This book is fun. Like, really fun. Snappy script, epic story, dangerous secrets (like actually dangerous, not just a sad thing about someone’s past), god fights, and a goat-drawn chariot. Oh, and Lee Garbett’s super foxy Loki is there too. I usually pass on event tie-ins, but The Tenth Realm may end up being more compelling than the event it’s tied to. Jason Aaron and Al Ewing are masters of Asgardian drama and it is a joy to watch this Thor and this Loki get mixed up in it.
SPOILERS if you’re unaware of the general thrust of the book: Angela, most recently seen in Guardians of the Galaxy being Gamora’s new best friend, is Odin and Freyja’s secret daughter (at least I think she’s Freyja’s, that part is less clear and you never can tell with Odin). They lost her in a battle in the 10th Realm, which is also a massive secret. Yggdrasil, the World Tree that constitutes the known universe, has nine realms, Midgard (Earth) among them. This is a literally universe-altering revelation. It’s also a very clever and concise way to explain Angela’s super-mysterious origins (Marvel acquired the rights to the character last year).
This storyline is incredibly intricate, so it is probably not for the casual reader. With the Watcher’s death, the existence of Thor and Loki’s secret sister is revealed, and the two brothers go in search of her (not realizing she’s been gallivanting around with a space raccoon and a giant tree). The drama between Freyja and Thor, Freyja and Loki, and the role of Old Loki is difficult to keep straight even if you do read both Aaron’s Thor: God of Thunder and Al Ewing’s Loki: Agent of Asgard (both of which are excellent). Ewing’s script does a nice job giving context to the big emotional beats, but it won’t be enough for some readers. The events of Agents of Asgard in particular weigh heavy on the story, as they outline some of the unseen forces working against Thor and Loki.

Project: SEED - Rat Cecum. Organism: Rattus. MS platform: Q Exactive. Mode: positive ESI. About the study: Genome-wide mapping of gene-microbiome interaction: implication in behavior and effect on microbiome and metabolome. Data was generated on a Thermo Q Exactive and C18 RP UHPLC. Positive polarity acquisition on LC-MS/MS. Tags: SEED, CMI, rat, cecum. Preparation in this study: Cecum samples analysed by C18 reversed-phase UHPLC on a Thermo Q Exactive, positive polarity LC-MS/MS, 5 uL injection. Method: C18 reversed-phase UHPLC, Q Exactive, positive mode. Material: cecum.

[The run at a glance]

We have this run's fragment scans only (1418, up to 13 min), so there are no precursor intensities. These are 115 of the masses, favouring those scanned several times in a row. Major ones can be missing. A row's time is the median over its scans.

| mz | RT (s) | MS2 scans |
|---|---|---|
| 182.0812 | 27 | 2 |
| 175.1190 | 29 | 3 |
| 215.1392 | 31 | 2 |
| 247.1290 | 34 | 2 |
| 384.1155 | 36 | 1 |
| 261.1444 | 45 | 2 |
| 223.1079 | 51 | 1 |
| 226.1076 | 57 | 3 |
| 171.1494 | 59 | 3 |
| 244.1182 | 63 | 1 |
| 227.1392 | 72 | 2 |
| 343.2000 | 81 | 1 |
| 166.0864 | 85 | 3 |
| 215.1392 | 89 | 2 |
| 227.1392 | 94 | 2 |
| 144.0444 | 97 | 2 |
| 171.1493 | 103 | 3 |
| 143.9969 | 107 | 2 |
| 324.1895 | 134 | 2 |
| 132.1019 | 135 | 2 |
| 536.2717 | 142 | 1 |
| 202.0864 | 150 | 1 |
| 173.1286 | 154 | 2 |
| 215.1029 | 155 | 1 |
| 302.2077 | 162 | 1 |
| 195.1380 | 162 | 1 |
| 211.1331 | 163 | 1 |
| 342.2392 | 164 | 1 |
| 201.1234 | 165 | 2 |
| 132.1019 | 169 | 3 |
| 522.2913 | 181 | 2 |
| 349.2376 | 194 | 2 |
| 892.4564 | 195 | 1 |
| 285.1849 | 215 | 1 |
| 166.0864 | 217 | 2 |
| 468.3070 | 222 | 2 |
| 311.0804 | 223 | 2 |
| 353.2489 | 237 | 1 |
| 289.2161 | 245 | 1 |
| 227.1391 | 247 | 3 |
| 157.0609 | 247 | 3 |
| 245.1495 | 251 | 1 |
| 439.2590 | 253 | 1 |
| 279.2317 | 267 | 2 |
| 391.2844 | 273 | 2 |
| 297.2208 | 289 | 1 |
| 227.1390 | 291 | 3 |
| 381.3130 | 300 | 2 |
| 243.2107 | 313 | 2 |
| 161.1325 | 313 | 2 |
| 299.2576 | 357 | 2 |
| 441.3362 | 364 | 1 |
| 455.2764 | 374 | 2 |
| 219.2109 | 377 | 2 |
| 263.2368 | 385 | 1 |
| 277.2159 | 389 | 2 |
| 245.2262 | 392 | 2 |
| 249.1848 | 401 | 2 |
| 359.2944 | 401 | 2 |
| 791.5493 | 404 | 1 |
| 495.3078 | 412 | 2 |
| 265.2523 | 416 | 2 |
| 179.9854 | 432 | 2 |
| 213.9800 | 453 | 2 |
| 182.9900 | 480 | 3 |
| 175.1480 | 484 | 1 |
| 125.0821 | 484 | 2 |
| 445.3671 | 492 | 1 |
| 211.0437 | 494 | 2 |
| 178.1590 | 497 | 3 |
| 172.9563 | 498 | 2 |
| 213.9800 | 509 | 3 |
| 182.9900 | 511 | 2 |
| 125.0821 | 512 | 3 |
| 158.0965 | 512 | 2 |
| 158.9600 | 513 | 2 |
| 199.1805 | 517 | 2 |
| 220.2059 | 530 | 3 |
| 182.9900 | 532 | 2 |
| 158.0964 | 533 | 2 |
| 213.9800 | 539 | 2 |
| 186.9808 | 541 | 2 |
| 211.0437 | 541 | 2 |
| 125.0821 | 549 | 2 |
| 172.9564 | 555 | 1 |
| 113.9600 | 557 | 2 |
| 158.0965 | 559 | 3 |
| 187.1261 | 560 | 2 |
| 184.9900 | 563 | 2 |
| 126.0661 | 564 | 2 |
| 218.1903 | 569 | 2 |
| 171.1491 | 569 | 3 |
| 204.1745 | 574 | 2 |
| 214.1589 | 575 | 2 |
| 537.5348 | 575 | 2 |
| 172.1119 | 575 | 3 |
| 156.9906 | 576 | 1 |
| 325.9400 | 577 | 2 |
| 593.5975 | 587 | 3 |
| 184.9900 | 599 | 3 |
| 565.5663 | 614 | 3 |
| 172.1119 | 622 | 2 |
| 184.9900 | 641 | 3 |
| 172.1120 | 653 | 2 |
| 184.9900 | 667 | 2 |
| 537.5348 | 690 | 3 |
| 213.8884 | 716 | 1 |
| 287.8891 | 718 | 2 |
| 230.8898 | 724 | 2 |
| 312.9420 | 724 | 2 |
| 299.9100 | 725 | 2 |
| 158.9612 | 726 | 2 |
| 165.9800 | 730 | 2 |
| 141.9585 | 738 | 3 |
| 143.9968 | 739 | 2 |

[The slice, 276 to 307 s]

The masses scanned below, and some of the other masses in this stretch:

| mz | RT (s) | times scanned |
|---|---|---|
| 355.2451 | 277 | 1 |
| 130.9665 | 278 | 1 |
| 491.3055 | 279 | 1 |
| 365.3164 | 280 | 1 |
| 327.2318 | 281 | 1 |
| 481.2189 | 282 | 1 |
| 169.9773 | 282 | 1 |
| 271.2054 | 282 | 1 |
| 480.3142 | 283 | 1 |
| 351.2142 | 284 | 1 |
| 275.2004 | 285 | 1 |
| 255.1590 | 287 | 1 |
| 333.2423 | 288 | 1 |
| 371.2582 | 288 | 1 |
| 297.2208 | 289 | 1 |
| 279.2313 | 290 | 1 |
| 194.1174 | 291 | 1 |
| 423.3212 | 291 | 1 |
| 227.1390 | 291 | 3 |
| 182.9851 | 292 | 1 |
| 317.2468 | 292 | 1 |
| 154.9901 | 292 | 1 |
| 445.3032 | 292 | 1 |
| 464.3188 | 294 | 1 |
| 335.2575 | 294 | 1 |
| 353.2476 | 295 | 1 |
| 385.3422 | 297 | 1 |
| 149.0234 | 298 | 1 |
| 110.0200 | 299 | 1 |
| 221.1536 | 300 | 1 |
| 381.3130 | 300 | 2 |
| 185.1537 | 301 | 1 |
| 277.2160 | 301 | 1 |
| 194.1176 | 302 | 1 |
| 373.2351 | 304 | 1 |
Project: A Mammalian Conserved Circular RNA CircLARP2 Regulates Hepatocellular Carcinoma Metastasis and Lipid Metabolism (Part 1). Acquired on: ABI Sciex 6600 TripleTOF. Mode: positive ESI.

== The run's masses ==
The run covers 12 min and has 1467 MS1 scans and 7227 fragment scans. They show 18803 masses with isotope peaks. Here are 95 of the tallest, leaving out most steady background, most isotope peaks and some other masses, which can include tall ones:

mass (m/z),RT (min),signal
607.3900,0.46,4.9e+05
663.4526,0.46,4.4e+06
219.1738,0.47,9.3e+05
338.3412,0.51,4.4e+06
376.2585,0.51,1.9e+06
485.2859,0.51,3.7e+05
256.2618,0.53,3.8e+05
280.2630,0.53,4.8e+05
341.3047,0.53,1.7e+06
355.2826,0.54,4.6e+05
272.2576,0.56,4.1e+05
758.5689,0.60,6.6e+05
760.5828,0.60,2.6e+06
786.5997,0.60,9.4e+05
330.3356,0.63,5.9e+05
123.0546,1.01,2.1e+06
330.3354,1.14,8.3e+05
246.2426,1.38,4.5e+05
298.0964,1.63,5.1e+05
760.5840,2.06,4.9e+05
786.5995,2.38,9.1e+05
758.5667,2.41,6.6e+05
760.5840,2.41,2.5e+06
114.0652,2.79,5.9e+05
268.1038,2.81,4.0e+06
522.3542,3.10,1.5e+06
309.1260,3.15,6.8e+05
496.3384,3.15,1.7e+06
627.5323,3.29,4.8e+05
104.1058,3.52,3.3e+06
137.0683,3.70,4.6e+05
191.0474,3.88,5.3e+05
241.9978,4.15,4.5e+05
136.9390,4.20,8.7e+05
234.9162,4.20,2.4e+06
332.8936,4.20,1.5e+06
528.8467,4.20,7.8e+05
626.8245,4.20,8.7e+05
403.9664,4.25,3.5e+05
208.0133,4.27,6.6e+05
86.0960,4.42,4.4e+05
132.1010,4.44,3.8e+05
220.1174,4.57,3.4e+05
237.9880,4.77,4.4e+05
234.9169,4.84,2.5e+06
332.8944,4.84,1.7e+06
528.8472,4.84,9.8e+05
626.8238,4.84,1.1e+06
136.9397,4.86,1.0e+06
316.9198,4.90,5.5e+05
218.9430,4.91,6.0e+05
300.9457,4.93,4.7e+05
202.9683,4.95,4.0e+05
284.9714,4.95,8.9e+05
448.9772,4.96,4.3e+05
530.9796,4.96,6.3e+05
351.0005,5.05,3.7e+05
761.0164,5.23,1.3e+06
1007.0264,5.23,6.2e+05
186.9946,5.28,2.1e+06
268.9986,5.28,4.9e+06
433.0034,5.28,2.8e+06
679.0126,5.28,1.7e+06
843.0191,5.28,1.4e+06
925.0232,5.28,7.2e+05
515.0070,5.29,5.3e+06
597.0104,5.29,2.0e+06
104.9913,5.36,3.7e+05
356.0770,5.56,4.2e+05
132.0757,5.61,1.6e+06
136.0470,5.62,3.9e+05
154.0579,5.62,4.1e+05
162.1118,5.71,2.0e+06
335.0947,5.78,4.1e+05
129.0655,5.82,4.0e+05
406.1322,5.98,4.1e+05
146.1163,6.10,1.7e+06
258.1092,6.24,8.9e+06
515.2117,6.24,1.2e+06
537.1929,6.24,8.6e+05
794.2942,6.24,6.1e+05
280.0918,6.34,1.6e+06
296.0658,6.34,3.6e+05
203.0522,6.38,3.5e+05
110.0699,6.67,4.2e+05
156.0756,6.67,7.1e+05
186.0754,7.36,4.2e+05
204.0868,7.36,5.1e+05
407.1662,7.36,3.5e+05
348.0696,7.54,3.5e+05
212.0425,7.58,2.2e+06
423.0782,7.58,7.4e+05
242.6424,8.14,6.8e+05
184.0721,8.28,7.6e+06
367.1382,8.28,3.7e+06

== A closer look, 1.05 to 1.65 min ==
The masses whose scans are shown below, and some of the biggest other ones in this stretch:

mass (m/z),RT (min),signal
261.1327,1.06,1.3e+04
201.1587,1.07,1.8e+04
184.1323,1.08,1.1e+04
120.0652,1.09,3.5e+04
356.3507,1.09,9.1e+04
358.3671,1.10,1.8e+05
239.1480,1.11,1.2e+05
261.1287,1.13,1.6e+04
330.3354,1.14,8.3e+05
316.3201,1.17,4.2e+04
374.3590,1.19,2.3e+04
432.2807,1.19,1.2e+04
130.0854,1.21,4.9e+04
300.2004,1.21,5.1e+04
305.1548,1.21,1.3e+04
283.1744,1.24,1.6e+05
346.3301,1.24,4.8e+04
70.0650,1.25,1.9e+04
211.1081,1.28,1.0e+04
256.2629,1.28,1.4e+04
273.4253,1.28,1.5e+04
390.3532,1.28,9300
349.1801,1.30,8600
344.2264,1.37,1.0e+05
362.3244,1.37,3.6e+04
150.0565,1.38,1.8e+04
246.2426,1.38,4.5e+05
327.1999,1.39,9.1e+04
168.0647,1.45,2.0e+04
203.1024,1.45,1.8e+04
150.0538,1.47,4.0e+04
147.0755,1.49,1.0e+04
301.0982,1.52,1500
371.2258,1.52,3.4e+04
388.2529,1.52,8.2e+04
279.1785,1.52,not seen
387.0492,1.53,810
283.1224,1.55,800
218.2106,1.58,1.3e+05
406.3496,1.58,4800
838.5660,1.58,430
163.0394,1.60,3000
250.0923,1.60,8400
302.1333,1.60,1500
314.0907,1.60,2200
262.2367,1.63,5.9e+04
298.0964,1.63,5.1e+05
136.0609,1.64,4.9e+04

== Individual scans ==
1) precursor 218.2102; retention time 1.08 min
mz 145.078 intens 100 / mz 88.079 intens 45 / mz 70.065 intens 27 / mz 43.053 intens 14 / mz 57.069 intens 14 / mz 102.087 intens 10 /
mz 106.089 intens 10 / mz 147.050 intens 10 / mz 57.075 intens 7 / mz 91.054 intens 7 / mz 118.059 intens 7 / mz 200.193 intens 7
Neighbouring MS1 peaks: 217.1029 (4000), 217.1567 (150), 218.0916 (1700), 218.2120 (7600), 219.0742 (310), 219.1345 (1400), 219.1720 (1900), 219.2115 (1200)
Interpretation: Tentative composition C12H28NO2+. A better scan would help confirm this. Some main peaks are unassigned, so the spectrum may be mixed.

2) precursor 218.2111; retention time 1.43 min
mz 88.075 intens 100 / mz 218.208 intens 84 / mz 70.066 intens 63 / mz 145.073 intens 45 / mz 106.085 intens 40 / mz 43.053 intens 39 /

Another transplant from Agent of Asgard is Garbett’s fantastic art. He draws characters with very expressive faces, which bolsters and sometimes stands in for the spoken dialogue. He’s strong at body language. The dramatic battles pop, the intimate conversations simmer. And of course, no one draws a snarkier Loki. Nolan Woodard’s colors add to the delightful spectacle. Everything is bright and bold and has the air of being mythic. While I will never complain about a double-page spread of Thor with his faithful goats (Toothgnasher and Toothgrinder, I love you), I was a little thrown off by Simone Bianchi’s pages towards the end. It pulled me out of the story somewhat. They were gorgeous pages, of course. I do appreciate the use of different art to convey the extreme change of setting as a storytelling tool, it just still felt very jarring.
If you’re all caught up on the happenings of Thor and Loki from their own books, you are going to love this book. There’s layer upon layer of subtext in every interaction. The moving parts interlock perfectly. It’s bananas, but in the best possible way. Thinking forward, Angela seems a natural fit to the world of the Asgardians; it will be interesting to see how she reacts to the news of siblings, parents, and of course finding out her upbringing was a lie. It’s better than a soap opera, and there’s more magic hammers.
The Verdict: 9.0/10